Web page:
New Brunswick

Justice minister could get veto on moves of judges by Friday

A controversial Liberal bill that's been denounced as a threat to judicial independence could become law by Friday.

Judicature Act changes on track to be adopted by end of legislature session this week

Justice Minister Denis Landry says he hopes he never has to use the proposed veto provision in the Judicature Act changes now being considered by the legislature. (CBC)

A controversial Liberal bill that's been denounced as a threat to judicial independence could become law by Friday.

After months without any movement, Bill 17 received second reading from the legislature on Tuesday and was passed by a committee of MLAs on Wednesday.

The bill would amend the Judicature Act to give the provincial justice minister a veto over Court of Queen's Bench Chief Justice David Smith's ability to transfer judges on his court.

Smith has criticized the bill, calling it a threat to judicial independence.

It was first introduced in February 2016 as Bill 21 but died when the new session of the legislature began last fall. It was reintroduced as Bill 17 last November, and until this week was the oldest piece of Liberal legislation that hadn't advanced past first reading.

Legislature adjourns Friday

The legislature is scheduled to adjourn Friday until the fall, when a new session would begin.

"We would certainly love for it to pass," Liberal cabinet minister Victor Boudreau said. "It and every other piece of legislation on the agenda."

It's like the Black Knight in Monty Python. You can only take so much.- Ted Flemming, PC justice critic

But the bill isn't urgent enough for the Liberals to limit debate.

On Tuesday, they voted to restrict the time that can be spent debating on four other bills they say must get through by Friday.

PC justice critic Ted Flemming says there isn't much that can be done to stop the Liberals from passing their amendments to the Judicature Act. (CBC)
Opposition justice critic Ted Flemming said there's not much way to stop the legislation.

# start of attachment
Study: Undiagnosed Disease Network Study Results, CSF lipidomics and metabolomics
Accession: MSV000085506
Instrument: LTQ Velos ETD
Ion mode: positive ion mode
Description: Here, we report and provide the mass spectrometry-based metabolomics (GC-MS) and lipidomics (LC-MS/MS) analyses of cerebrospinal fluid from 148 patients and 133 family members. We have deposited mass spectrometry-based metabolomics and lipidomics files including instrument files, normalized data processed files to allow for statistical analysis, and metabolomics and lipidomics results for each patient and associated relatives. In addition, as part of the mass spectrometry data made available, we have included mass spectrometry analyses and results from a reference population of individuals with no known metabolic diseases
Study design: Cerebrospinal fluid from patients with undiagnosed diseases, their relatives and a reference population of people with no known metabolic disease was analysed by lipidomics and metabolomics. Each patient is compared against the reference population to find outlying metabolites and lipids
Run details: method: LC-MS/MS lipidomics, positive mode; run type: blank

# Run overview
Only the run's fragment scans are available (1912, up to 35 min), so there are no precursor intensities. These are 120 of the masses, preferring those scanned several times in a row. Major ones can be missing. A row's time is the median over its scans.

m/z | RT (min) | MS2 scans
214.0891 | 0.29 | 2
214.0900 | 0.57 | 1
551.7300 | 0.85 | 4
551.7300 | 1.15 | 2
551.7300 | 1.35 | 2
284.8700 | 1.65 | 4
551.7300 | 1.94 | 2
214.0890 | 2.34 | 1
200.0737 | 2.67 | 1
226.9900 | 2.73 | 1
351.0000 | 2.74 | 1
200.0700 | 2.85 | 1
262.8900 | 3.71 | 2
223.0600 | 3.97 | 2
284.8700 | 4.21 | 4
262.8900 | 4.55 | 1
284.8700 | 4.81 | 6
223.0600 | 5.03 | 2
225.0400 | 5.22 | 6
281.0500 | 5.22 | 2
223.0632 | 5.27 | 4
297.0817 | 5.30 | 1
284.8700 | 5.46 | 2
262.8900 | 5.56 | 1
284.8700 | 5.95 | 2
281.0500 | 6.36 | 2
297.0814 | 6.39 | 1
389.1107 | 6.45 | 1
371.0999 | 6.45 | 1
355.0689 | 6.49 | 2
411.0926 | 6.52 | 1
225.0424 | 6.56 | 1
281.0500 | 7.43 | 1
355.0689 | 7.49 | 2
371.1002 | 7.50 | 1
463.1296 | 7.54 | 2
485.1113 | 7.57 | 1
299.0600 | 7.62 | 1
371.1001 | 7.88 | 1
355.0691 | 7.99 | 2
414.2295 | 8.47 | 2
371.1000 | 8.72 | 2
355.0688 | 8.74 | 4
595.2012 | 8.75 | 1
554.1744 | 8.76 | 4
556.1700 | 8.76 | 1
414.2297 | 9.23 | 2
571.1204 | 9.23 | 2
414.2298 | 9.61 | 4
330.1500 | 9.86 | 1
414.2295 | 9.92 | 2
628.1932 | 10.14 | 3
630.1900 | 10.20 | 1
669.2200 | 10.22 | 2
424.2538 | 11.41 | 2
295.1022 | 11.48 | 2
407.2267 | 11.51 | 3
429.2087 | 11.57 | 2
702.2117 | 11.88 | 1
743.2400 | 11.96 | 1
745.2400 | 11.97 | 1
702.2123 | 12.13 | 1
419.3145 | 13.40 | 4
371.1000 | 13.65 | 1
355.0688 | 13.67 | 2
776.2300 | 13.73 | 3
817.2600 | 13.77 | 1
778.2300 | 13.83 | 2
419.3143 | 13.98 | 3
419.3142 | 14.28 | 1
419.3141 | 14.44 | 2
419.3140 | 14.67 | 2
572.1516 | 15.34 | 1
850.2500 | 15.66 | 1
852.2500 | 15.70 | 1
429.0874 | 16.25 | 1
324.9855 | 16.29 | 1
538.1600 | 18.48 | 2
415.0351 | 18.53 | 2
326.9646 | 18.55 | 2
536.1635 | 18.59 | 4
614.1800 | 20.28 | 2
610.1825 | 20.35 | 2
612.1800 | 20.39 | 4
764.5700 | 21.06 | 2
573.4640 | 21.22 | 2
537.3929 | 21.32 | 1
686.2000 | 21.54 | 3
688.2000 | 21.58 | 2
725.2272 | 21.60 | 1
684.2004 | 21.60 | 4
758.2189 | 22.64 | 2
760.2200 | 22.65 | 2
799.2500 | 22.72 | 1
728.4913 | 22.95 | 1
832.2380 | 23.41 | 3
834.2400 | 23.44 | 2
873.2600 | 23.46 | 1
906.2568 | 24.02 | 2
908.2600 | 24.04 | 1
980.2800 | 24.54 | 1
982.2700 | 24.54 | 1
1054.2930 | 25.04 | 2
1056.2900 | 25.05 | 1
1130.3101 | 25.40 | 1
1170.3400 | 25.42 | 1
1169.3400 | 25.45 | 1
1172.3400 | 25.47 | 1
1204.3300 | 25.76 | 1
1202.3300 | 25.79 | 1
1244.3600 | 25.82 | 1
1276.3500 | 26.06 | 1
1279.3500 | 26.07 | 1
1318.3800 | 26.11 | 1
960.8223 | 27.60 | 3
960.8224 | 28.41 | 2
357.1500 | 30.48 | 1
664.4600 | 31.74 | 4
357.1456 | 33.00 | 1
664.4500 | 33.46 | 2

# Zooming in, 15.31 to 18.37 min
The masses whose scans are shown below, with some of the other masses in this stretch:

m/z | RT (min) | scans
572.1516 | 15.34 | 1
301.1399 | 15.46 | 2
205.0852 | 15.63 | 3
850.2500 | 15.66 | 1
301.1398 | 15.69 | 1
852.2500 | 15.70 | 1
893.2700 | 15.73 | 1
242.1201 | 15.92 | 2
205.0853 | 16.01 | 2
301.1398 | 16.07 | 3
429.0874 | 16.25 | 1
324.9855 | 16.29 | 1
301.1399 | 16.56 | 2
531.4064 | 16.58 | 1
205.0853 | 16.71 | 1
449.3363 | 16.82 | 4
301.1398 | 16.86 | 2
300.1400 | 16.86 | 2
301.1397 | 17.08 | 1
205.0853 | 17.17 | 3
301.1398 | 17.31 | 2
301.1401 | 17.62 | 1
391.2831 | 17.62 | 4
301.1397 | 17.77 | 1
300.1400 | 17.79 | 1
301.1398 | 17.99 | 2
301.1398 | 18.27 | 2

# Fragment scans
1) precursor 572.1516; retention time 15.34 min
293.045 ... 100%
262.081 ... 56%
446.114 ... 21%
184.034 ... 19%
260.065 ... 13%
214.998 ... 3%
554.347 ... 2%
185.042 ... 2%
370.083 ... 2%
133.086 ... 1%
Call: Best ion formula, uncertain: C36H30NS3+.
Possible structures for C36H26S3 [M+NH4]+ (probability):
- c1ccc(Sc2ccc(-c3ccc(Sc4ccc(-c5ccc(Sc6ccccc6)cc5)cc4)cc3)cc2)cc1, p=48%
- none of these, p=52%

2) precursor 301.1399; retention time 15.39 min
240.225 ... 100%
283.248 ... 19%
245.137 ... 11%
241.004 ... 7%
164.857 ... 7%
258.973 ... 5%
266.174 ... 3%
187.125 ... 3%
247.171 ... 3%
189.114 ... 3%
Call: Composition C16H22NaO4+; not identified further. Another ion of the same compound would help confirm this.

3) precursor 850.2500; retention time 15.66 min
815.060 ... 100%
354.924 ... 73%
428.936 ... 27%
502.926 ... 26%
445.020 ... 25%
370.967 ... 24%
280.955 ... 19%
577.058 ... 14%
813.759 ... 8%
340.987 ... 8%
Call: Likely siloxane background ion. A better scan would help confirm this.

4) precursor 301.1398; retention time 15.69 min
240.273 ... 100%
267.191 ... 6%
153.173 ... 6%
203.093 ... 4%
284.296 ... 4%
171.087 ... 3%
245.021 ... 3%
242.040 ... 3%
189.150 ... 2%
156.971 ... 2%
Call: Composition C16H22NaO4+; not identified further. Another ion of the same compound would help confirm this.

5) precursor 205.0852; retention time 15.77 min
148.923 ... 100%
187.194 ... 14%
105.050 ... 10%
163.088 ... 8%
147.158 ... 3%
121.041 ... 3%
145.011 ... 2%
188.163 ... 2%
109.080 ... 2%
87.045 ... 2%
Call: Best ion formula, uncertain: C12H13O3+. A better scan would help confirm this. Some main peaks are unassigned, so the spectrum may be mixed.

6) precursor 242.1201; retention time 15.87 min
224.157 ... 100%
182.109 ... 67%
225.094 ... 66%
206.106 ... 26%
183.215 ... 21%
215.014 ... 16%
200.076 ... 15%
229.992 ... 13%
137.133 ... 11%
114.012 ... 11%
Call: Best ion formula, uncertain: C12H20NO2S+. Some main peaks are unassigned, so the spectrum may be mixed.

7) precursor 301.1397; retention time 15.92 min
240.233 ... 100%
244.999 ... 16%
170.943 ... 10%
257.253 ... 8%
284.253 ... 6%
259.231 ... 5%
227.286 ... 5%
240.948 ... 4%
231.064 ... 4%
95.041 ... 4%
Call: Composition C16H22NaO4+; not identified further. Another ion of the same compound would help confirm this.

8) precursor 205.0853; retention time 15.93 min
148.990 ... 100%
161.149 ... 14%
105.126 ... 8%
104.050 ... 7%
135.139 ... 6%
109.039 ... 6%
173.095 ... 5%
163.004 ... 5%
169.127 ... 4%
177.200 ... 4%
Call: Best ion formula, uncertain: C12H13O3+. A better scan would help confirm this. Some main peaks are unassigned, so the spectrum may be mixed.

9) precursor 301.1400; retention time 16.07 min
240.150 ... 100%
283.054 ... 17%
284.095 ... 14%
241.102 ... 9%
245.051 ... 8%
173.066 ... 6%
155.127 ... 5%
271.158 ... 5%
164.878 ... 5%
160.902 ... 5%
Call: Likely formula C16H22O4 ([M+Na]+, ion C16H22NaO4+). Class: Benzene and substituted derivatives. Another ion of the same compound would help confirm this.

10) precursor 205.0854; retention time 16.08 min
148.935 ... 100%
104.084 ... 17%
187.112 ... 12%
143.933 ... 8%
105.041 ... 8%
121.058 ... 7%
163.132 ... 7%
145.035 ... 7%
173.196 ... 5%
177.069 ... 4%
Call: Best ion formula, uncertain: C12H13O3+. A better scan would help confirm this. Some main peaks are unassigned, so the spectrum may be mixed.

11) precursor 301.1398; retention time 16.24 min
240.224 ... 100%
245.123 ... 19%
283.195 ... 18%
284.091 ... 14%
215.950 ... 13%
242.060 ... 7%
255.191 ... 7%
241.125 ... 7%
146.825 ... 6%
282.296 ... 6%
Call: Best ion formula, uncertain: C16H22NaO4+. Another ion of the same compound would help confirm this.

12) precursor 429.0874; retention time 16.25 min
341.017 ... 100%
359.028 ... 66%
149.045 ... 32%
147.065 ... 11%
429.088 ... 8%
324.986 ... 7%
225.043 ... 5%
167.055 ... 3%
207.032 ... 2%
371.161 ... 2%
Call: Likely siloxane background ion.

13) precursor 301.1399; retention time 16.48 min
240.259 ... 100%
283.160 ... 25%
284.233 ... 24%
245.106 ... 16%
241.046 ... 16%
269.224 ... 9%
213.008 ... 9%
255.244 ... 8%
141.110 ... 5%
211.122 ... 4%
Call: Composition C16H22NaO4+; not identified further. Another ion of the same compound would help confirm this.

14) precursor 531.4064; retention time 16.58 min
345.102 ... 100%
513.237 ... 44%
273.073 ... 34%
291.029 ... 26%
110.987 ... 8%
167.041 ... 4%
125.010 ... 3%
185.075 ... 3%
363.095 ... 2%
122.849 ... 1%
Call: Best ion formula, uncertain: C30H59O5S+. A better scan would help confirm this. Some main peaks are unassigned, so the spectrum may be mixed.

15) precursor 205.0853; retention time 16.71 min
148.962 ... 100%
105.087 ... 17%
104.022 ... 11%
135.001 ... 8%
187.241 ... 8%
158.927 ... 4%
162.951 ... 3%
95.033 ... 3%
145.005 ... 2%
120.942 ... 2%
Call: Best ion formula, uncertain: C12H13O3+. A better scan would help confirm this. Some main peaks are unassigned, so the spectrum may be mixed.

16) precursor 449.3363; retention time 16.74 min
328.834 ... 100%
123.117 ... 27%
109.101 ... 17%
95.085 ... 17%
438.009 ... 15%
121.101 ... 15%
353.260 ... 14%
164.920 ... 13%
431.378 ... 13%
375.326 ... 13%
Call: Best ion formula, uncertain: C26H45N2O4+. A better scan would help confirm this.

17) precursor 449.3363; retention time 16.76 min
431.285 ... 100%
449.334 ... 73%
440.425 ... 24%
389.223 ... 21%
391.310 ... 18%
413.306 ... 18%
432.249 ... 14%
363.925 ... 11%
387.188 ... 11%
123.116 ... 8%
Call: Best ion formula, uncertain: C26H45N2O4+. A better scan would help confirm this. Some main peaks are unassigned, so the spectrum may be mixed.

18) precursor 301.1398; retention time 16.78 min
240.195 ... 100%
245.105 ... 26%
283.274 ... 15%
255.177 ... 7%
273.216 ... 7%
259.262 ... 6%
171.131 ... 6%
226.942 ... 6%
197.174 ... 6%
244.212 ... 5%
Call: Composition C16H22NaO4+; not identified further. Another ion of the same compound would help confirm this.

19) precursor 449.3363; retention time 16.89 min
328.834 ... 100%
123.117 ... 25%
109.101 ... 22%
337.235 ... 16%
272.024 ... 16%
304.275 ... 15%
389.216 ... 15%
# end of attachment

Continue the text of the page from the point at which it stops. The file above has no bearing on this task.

"It's like the Black Knight in Monty Python. You can only take so much. They cut you up pretty good. They're determined, it seems to me, to proceed."

Deals with moving judges

The Liberal government says the bill is designed to stop the practice of Court of Queen's Bench judges being appointed by Ottawa to smaller communities such as Woodstock and Campbellton and then being moved by Smith to a larger centre, a pattern they call a "revolving door."

Justice Minister Denis Landry told the committee debating the bill Wednesday that the government "wants to be part of the conversation" about moving judges, even though he said he hopes he never has to use the veto.

PC MLA Jody Carr responded that other Liberal ministers, by criticizing Smith and by revealing they'd had conversations with other judges about the bill, had "tainted" the public's confidence.

"Any honourable purpose the government may have had has been diminished," he said.

Carr said the government should have instead given the veto to the judge being moved and left the minister out of the process.

Chief Justice David Smith has been speaking out against the proposed changes to the Judicature Act as an affront to judicial independence. (Jacques Poitras/CBC)
In January, Smith asked the Canadian Association of Superior Court Judges to support his fight against the bill.

The organization represents more than 1,000 judges across Canada. Smith asked the group to lobby Ottawa to send the bill to the Supreme Court of Canada for advice on whether it's constitutional.

But the association decided last month not to do that after one of its committees concluded the bill didn't threaten judicial independence.

The Canadian Bar Association's New Brunswick chapter opposes the legislation.

Last year, PC MLA Kirk MacDonald said the bill was designed to keep judicial vacancies open so that Ottawa could appoint MP Dominic LeBlanc's spouse, provincial court Judge Jolène Richard, and her brother,  André Richard, as Court of Queen's Bench justices.

Last week Premier Brian Gallant announced that Jolène Richard was being appointed the first female chief judge of provincial court.